It’s at one such party that she met 23-year-old Israeli, popularly known as DJ Tamar. Soon they fell in love and the couple was spotted at all the parties were Tamar performed as a DJ. A beautiful girl, she was also noticed by Amir. Amir befriended her and after winning her trust convinced her to take a fully paid trip aboard. Her boyfriend DJ Tomar was kept in the dark.

Two days after the girl was arrested, her boyfriend was beaten up at a place called Nine Bar by a few cops in plain uniform. Later, a controversial nightclub owner, who’s operating on government land, invited DJ Tamar to perform between 12 to 2 am. Eyewitnesses reveal that so sooner did the music start, six people overpowered him and beat him. “He was profusely bleeding. Then they put a gun on his crotch and threatened to kill him in an encounter if he disclosed the name of the person who put the minor girl in trouble. They then asked him to leave the state immediately. DJ Tomar left the state few days later.

Our sources also reveal that the drug lords and controversial cops have threatened the minor girl and her mother and asked them to maintain a stoic silence. No wonder, when GT/Weekender tried to meet them to get their side of the story, they refused to meet us.

The suitcases used for journey are brought from a shop in Panjim. An employee of the suitcase shop, married to a family in Siolim, buys the expensive branded suitcases ranging from Rs 5000 to 6000 and delivers it to a former Sarpanch of Anjuna, who stays near Starco. He and his workers use their expertise to put carbonized compartments in the suitcase. They then sell it to another person who stays at Monkey Valley for Rs 25,000. This person neatly packs the suitcase for Amir and he hands it over to the minor. It is very difficult to get an image of the goods stored in a carbonized compartment in an X-ray, until there is some error.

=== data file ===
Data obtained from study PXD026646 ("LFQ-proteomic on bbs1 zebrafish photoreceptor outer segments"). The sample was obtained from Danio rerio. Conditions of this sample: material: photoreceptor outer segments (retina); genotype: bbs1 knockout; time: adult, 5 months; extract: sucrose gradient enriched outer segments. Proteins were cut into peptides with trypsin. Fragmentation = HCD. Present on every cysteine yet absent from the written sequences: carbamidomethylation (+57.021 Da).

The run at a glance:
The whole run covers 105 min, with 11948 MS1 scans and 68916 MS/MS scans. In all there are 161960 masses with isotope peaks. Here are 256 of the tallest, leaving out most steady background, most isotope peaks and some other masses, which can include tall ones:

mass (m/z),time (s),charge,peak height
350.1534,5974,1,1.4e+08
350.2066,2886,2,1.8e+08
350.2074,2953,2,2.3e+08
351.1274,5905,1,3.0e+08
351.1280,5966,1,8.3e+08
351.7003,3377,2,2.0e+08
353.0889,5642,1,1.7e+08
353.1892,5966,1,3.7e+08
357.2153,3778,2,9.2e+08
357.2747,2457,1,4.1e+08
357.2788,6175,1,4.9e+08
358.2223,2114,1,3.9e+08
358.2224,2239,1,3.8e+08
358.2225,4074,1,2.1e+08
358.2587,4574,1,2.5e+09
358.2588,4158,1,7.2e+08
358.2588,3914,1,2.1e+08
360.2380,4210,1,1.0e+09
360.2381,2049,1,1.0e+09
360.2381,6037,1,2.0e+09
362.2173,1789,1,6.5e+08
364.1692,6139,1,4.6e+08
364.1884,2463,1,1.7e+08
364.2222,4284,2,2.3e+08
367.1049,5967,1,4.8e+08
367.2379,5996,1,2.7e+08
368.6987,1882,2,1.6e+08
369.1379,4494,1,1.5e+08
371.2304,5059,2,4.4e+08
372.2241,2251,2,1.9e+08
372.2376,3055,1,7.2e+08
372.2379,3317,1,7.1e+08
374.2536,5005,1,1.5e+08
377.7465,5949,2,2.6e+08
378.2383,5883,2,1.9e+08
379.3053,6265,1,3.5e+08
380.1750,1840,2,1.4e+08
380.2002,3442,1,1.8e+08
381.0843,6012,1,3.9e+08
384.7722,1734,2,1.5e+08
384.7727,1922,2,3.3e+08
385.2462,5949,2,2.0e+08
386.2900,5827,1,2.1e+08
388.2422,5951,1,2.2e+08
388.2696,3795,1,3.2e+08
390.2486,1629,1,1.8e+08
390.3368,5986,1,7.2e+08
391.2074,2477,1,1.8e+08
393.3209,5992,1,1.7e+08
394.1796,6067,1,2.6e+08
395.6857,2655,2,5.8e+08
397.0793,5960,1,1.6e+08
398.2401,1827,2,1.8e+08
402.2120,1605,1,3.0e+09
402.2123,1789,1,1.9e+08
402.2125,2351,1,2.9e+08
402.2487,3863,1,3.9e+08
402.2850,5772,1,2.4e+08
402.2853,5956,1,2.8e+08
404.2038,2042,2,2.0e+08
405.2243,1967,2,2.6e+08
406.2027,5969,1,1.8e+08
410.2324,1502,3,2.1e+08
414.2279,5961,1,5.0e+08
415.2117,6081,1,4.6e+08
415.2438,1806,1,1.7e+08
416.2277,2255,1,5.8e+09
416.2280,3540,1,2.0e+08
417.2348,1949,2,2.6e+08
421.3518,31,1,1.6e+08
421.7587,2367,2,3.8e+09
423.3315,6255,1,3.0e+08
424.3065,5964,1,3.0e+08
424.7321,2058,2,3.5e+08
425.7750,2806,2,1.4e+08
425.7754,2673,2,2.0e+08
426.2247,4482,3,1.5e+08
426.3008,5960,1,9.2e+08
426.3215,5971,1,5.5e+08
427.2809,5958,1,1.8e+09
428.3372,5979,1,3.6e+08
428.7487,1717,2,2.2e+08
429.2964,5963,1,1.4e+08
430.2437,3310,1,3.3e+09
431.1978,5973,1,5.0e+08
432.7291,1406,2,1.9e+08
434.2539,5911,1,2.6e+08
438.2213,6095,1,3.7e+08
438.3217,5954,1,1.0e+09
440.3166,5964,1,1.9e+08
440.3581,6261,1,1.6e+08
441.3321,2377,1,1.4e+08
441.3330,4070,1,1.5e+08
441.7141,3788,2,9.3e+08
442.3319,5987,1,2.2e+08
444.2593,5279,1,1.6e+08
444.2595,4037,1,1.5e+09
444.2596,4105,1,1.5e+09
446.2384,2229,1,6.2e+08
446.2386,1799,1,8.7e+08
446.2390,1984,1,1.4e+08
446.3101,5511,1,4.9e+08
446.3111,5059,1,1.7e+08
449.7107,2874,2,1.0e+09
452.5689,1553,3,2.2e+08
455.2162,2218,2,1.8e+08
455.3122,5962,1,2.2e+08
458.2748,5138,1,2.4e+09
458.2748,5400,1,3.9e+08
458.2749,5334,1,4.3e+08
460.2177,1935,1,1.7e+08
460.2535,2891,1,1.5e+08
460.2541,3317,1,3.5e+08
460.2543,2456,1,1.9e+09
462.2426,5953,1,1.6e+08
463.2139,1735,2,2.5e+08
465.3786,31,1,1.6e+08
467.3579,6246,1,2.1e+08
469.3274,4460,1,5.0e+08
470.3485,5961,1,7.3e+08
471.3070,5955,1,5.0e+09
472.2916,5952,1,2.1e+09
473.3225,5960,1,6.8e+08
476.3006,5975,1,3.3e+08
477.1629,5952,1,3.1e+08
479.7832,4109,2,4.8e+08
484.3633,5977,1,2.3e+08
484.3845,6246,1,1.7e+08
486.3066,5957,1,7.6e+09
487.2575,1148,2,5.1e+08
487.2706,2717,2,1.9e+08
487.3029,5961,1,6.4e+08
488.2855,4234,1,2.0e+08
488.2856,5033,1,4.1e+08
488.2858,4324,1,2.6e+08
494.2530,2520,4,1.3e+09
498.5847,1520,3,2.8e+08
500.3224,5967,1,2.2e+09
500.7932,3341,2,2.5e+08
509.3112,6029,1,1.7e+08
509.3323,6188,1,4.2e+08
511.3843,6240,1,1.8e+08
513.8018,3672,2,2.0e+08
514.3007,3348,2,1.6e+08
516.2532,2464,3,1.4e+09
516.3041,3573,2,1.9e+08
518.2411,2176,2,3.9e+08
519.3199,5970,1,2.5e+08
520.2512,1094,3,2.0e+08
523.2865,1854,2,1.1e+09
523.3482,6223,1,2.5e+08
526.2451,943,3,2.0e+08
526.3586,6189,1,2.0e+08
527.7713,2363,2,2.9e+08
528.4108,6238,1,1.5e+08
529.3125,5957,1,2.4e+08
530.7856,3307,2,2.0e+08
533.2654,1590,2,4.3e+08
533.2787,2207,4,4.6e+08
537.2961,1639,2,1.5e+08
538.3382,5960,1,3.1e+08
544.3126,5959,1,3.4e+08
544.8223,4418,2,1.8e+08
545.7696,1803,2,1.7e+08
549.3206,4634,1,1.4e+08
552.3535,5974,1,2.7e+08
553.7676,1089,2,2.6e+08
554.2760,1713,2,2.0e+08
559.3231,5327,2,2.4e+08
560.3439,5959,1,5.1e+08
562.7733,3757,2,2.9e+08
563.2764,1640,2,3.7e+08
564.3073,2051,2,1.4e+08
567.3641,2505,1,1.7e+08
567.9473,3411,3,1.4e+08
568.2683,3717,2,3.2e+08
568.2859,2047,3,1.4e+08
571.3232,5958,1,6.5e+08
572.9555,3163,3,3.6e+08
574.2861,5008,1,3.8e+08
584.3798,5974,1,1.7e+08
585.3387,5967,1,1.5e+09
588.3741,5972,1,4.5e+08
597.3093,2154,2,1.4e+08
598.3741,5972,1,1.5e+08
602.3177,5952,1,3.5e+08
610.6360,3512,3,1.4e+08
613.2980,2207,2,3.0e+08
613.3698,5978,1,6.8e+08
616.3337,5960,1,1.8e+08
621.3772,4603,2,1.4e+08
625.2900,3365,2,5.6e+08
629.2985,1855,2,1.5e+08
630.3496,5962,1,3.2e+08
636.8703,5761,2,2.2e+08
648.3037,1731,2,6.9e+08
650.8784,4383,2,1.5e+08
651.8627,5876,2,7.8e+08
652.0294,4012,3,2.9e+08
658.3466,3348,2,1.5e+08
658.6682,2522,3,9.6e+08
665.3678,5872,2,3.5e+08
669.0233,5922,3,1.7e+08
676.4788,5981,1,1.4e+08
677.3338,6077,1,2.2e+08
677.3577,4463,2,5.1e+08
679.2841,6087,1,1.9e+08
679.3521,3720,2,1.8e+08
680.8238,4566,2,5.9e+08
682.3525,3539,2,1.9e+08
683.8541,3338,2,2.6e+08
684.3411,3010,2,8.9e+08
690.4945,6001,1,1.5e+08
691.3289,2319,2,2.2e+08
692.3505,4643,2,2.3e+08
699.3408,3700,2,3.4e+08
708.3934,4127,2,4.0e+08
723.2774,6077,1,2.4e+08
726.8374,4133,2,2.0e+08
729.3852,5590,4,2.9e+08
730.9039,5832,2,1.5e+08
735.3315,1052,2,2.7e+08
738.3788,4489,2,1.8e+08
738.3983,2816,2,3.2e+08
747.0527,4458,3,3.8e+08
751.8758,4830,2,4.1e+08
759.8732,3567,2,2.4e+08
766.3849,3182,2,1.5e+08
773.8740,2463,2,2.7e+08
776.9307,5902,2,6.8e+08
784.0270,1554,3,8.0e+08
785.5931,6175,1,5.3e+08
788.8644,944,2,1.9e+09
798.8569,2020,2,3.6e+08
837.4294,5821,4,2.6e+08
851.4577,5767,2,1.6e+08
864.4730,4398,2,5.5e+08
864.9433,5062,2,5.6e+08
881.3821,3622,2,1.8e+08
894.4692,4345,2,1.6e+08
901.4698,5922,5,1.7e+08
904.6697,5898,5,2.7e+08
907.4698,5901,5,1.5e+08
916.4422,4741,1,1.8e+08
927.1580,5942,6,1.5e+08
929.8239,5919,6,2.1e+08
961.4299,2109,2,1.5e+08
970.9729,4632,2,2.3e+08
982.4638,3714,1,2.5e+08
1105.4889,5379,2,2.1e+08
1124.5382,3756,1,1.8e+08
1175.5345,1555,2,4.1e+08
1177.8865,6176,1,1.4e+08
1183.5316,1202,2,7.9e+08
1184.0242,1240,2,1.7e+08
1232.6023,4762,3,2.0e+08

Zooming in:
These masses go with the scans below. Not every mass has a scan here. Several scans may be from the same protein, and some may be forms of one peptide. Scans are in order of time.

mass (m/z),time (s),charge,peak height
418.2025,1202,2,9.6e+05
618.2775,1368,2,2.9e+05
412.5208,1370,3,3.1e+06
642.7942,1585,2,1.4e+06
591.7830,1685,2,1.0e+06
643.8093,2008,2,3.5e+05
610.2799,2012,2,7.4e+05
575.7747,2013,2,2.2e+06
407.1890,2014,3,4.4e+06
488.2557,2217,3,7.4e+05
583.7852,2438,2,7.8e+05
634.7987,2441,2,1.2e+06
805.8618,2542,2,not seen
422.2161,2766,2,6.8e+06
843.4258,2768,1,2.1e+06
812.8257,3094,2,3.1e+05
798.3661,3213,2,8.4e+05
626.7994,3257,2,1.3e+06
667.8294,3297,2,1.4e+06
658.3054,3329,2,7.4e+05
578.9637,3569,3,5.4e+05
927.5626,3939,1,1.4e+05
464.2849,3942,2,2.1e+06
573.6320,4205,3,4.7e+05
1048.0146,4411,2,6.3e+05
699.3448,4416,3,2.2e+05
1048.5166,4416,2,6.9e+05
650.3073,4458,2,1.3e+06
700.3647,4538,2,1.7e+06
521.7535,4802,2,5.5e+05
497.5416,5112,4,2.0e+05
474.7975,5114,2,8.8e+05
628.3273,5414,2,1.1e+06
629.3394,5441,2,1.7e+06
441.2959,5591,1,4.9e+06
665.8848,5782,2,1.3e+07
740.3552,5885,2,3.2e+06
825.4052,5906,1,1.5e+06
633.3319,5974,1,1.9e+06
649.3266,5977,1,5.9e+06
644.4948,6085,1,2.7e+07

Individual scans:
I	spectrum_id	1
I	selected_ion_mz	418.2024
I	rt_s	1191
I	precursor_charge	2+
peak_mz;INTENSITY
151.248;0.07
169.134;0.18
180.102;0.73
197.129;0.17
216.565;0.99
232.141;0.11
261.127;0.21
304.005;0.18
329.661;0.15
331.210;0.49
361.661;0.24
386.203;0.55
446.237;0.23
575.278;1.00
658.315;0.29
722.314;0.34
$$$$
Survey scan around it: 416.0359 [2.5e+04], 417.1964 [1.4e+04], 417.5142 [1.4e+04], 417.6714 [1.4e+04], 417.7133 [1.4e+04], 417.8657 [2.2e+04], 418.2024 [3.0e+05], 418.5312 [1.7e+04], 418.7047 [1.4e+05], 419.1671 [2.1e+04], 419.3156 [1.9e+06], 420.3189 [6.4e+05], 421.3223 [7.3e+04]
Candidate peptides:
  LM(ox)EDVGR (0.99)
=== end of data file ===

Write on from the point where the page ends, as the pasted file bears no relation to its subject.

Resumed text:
The drug mafia looks for minor victims on one major ground:

FOR A MAJOR: Penalties for possession of narcotic substances can be severe. There is a minimum sentence of six months for possession of small amounts for personal consumption only. However, a 10-year sentence for possession of other amounts applies. The slow judicial process means that lengthy pre-trial detention, usually of several years, is the norm.

FOR A MINOR: Under the Juvenile Justice Act, if the juvenile commits a bailable or non-bailable offence, the child shall be released on bail with or without surety. Further detention can only be in observation home and not in prison or police station. The bail provisions for young offenders are far more liberal than those applicable under the criminal procedure
(credits: Peter De Souza & Preetu Nair)
(Article appeared in GT Weekender, Panjim Edition, Goa)